Simplify compliance with Los Angeles Fair Workweek
- Create good faith estimates of work schedules
- Minimize schedule change premium pay with advance notice of shifts
- Pay the right premiums for last minute changes to schedules
- Give your team downtime to avoid clopening penalties
The Los Angeles Fair Workweek Ordinance
On April 1, 2023, LA will join other cities and states across the country with its own Fair Work Week Ordinance.
According to the Society of Human Resource Management, the Los Angeles Fair Work Week Ordinance will apply to retail businesses that have at least 300 employees worldwide, including franchises. Employees who qualify for minimum wage and perform at least two hours of work in a workweek in Los Angeles will be covered by the ordinance, which contains a host of complicated scheduling, and record-keeping requirements.
The ordinance is scheduled to go into effect on April 1, 2023. Is your business ready?
Elements of the Los Angeles Fair Workweek Ordinance
The ordinance requires retail employers to provide candidates with a good faith estimate of their work schedule before hiring them; and provide a good faith estimate to existing employees within 10 days of their request. It also requires 14 day advance notice of work schedules as well as employee consent and premium pay for changes to the work schedule.
Also included are requirements to offer available shifts to existing employees before hiring new employees, and restrictions on clopening shifts.
Penalties and enforcement
If an employer is found to be in violation of the ordinance, fines and penalties can include the employee’s lost wages and sick time benefits, attorneys’ fees, reinstatement of employment, as well as monetary fines of up to $120 per employee per day, as well as reinstatement, injunctive relief, and event attorney’s fees. Additionally, a one-time penalty for each violation, which does not accrue daily, is allowed up to $500 per violation of each section of the ordinance.
Did you know that businesses across the U.S. in cities with fair work week laws paid more than $27 million in violations last year? That includes fines and restitutions paid by the following businesses in 2022: Chipotle, Shake Shack, McDonald’s, Ruth’s Chris Steak House, and Del Frisco’s.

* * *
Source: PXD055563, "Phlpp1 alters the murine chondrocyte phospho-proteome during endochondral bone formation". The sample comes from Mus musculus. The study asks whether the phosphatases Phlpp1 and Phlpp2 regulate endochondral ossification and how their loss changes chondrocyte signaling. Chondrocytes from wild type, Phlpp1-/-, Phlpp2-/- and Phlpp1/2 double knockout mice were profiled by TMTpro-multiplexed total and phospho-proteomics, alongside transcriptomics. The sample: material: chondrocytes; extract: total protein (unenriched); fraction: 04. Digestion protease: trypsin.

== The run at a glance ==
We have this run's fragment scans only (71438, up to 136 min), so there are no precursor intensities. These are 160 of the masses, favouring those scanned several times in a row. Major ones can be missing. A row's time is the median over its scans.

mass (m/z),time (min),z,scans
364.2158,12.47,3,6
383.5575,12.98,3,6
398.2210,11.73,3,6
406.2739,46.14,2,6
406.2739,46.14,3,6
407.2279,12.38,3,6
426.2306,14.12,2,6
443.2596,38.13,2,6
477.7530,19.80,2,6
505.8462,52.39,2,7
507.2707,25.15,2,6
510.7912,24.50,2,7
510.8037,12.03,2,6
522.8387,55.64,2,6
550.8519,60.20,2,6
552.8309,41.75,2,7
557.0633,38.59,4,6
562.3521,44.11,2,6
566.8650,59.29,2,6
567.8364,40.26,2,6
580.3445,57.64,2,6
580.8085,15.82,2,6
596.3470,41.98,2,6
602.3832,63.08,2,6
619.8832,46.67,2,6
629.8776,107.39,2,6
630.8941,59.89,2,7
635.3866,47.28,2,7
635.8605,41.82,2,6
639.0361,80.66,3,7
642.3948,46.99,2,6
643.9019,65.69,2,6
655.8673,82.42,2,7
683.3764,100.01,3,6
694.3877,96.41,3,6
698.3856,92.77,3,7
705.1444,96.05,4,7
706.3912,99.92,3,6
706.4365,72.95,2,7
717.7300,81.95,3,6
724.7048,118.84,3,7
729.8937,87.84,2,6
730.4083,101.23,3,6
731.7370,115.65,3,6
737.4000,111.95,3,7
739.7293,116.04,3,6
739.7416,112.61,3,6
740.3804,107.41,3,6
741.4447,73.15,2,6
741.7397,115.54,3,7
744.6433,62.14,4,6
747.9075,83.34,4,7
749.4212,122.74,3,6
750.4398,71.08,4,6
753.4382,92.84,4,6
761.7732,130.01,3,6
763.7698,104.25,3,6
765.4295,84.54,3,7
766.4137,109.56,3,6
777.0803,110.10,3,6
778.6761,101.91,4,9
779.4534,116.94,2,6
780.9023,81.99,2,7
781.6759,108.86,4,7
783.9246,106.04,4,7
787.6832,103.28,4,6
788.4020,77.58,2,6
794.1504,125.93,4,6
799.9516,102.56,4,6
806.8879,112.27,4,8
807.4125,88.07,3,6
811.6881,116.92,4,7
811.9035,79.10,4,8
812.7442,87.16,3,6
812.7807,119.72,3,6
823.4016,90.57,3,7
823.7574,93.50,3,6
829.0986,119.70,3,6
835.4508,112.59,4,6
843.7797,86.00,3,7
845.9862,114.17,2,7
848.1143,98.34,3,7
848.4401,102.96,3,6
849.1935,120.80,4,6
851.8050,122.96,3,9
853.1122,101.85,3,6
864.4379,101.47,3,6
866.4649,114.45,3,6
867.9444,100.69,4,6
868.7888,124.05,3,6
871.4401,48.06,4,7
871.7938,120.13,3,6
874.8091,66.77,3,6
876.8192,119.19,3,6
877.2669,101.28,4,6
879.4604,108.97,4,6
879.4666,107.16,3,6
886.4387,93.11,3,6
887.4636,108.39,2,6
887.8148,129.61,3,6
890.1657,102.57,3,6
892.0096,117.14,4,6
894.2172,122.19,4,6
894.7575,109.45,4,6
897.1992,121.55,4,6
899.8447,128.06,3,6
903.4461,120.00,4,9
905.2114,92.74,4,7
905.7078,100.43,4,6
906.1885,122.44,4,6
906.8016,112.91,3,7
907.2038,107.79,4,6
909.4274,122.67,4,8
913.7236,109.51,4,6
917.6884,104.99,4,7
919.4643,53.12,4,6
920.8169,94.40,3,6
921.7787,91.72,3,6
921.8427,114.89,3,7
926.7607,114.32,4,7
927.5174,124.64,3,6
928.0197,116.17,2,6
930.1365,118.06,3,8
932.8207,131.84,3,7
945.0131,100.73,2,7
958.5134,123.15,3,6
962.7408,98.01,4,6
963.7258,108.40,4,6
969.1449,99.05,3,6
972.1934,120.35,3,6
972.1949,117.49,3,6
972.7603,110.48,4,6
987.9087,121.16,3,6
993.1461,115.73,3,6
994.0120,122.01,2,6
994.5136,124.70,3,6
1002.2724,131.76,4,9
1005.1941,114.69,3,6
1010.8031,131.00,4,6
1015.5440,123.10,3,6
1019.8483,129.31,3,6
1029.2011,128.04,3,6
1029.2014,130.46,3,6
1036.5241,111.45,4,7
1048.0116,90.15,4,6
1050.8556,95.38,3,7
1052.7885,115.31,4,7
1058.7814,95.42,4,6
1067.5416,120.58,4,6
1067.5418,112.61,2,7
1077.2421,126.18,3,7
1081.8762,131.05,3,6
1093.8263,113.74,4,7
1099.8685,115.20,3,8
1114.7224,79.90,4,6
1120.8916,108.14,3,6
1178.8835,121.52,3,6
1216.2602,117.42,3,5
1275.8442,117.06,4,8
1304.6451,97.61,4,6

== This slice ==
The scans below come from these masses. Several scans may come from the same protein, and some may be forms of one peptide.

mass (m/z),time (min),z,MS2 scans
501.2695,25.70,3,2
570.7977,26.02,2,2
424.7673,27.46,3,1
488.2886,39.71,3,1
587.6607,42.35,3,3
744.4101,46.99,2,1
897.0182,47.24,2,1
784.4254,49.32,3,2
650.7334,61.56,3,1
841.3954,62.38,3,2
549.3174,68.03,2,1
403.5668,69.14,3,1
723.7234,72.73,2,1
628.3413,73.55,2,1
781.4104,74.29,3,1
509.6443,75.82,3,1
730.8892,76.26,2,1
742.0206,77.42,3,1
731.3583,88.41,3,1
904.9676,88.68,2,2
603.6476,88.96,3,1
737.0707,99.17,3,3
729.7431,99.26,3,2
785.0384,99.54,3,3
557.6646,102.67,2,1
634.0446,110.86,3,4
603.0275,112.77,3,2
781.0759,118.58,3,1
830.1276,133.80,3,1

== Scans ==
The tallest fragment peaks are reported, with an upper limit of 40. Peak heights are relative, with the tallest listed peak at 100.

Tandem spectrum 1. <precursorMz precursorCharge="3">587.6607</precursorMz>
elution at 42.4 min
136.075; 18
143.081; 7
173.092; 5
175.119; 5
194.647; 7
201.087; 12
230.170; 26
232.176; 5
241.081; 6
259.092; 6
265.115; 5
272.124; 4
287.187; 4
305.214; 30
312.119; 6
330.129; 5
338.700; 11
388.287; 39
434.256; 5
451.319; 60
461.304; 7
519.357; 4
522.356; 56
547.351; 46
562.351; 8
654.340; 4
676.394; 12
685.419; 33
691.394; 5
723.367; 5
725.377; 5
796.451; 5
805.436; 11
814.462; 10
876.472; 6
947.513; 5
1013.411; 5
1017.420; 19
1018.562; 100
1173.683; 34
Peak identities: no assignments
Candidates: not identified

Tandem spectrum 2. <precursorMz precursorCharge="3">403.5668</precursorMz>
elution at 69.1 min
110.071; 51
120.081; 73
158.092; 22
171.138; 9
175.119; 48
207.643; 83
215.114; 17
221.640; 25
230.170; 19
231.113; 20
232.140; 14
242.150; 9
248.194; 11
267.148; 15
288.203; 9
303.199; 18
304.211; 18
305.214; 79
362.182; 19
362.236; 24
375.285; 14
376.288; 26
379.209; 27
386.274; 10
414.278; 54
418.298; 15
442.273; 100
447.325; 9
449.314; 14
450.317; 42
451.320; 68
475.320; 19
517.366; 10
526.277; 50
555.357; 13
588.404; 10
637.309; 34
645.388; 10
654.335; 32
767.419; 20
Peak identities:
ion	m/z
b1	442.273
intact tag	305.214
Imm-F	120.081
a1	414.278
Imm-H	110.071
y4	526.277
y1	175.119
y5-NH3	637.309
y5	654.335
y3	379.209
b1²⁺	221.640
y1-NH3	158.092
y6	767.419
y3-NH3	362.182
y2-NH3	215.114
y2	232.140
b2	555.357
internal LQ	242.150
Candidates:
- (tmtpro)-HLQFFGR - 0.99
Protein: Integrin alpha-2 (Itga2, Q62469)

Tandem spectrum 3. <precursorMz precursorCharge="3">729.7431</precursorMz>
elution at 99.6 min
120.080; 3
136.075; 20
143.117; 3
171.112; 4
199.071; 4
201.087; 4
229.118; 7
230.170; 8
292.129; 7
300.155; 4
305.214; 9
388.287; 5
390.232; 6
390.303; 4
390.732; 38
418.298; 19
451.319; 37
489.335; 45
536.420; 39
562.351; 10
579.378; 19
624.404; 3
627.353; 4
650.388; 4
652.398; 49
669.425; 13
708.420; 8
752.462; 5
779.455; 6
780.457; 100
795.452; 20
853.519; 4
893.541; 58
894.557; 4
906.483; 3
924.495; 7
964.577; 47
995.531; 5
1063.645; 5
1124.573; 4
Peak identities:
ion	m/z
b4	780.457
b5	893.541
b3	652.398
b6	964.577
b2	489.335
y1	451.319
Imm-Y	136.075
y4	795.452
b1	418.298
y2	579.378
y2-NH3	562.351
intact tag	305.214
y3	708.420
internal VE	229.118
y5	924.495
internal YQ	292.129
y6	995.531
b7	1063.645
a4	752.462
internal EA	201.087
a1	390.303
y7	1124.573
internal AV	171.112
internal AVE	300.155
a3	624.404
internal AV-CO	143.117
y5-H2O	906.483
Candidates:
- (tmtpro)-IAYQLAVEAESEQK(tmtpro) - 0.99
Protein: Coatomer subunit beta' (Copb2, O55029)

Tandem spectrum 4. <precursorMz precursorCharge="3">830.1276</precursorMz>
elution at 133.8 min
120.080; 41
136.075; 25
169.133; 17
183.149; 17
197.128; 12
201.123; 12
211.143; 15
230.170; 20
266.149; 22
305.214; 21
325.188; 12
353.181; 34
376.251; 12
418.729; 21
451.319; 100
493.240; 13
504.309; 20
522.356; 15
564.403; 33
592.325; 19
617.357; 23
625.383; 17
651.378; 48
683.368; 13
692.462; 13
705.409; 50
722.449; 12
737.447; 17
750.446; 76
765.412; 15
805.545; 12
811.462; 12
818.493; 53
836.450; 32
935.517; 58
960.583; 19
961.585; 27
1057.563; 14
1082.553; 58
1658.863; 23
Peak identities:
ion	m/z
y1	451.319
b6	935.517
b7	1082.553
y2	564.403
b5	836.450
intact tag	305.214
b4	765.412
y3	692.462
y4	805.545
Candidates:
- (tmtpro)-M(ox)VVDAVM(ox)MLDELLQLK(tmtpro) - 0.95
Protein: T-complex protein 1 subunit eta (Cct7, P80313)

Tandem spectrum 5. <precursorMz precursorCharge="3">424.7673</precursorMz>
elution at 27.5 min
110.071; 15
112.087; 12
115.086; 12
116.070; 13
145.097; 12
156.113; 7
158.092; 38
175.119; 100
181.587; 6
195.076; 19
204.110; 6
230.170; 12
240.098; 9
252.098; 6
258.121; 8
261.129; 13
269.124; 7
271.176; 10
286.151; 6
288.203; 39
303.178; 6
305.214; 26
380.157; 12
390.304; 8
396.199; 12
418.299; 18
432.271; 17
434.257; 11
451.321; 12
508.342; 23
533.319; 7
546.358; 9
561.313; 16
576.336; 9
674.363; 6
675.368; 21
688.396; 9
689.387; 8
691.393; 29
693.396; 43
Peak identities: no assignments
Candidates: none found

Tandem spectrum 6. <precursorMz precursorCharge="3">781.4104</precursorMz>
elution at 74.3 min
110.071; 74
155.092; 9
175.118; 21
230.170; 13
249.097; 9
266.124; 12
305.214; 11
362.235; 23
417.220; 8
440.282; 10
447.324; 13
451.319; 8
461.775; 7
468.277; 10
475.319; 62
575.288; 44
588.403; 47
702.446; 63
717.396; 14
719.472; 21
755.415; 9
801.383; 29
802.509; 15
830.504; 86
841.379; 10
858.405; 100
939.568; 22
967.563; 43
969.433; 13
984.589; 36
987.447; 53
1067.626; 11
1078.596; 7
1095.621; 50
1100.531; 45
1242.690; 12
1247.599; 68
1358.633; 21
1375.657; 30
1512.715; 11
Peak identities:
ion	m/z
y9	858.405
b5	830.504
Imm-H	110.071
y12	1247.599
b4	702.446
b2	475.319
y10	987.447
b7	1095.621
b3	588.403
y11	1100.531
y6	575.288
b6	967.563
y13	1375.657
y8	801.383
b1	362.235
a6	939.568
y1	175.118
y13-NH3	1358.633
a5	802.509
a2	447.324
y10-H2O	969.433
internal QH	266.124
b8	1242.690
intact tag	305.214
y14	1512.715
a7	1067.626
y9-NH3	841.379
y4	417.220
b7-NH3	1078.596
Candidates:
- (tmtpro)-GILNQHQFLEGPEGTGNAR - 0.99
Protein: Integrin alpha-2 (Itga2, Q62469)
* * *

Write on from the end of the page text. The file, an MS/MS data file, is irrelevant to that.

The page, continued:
We keep up to date with Fair workweek
"Our in-house employment attorneys partner with several leading employment law firms in the United States to keep up to date on the evolving fair workweek legal landscape."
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Five ways Deputy helps you stay compliant with Los Angeles Fair Workweek
1. Good Faith Estimate
Provide an estimate of work days, times & locations
Before a new team member starts their first shift, provide an estimate of where, when, and how often they’ll work. Issue a digital copy via Deputy, capture employee confirmation, and create an electronic record of compliance.
2. Advanced notice of schedules
Give early notice of shifts & minimize predictability pay
Create perfect schedules well in advance and share them with your employees instantly. Plan your team’s shifts based on accurate demand forecasts, publish schedules via web or app, and minimize compensation payments for last-minute changes.
4. Rest between shifts
Give staff enough downtime & avoid clopening penalties
Clopening is when employees work a closing and opening shift back to back without enough rest. When you build schedules in Deputy, we’ll alert you when staff are at risk of clopening, calculate the required compensation, and help you find employees who can work the shifts without penalties.
5. Access to hours
Give your current staff first pick of available shifts
When new shifts become available, employers need to give their current part-time staff the opportunity to claim those hours before they hire new team members. That’s straightforward with Deputy News feed: just post a notice for all the suitable employees and create a transparent record of compliance.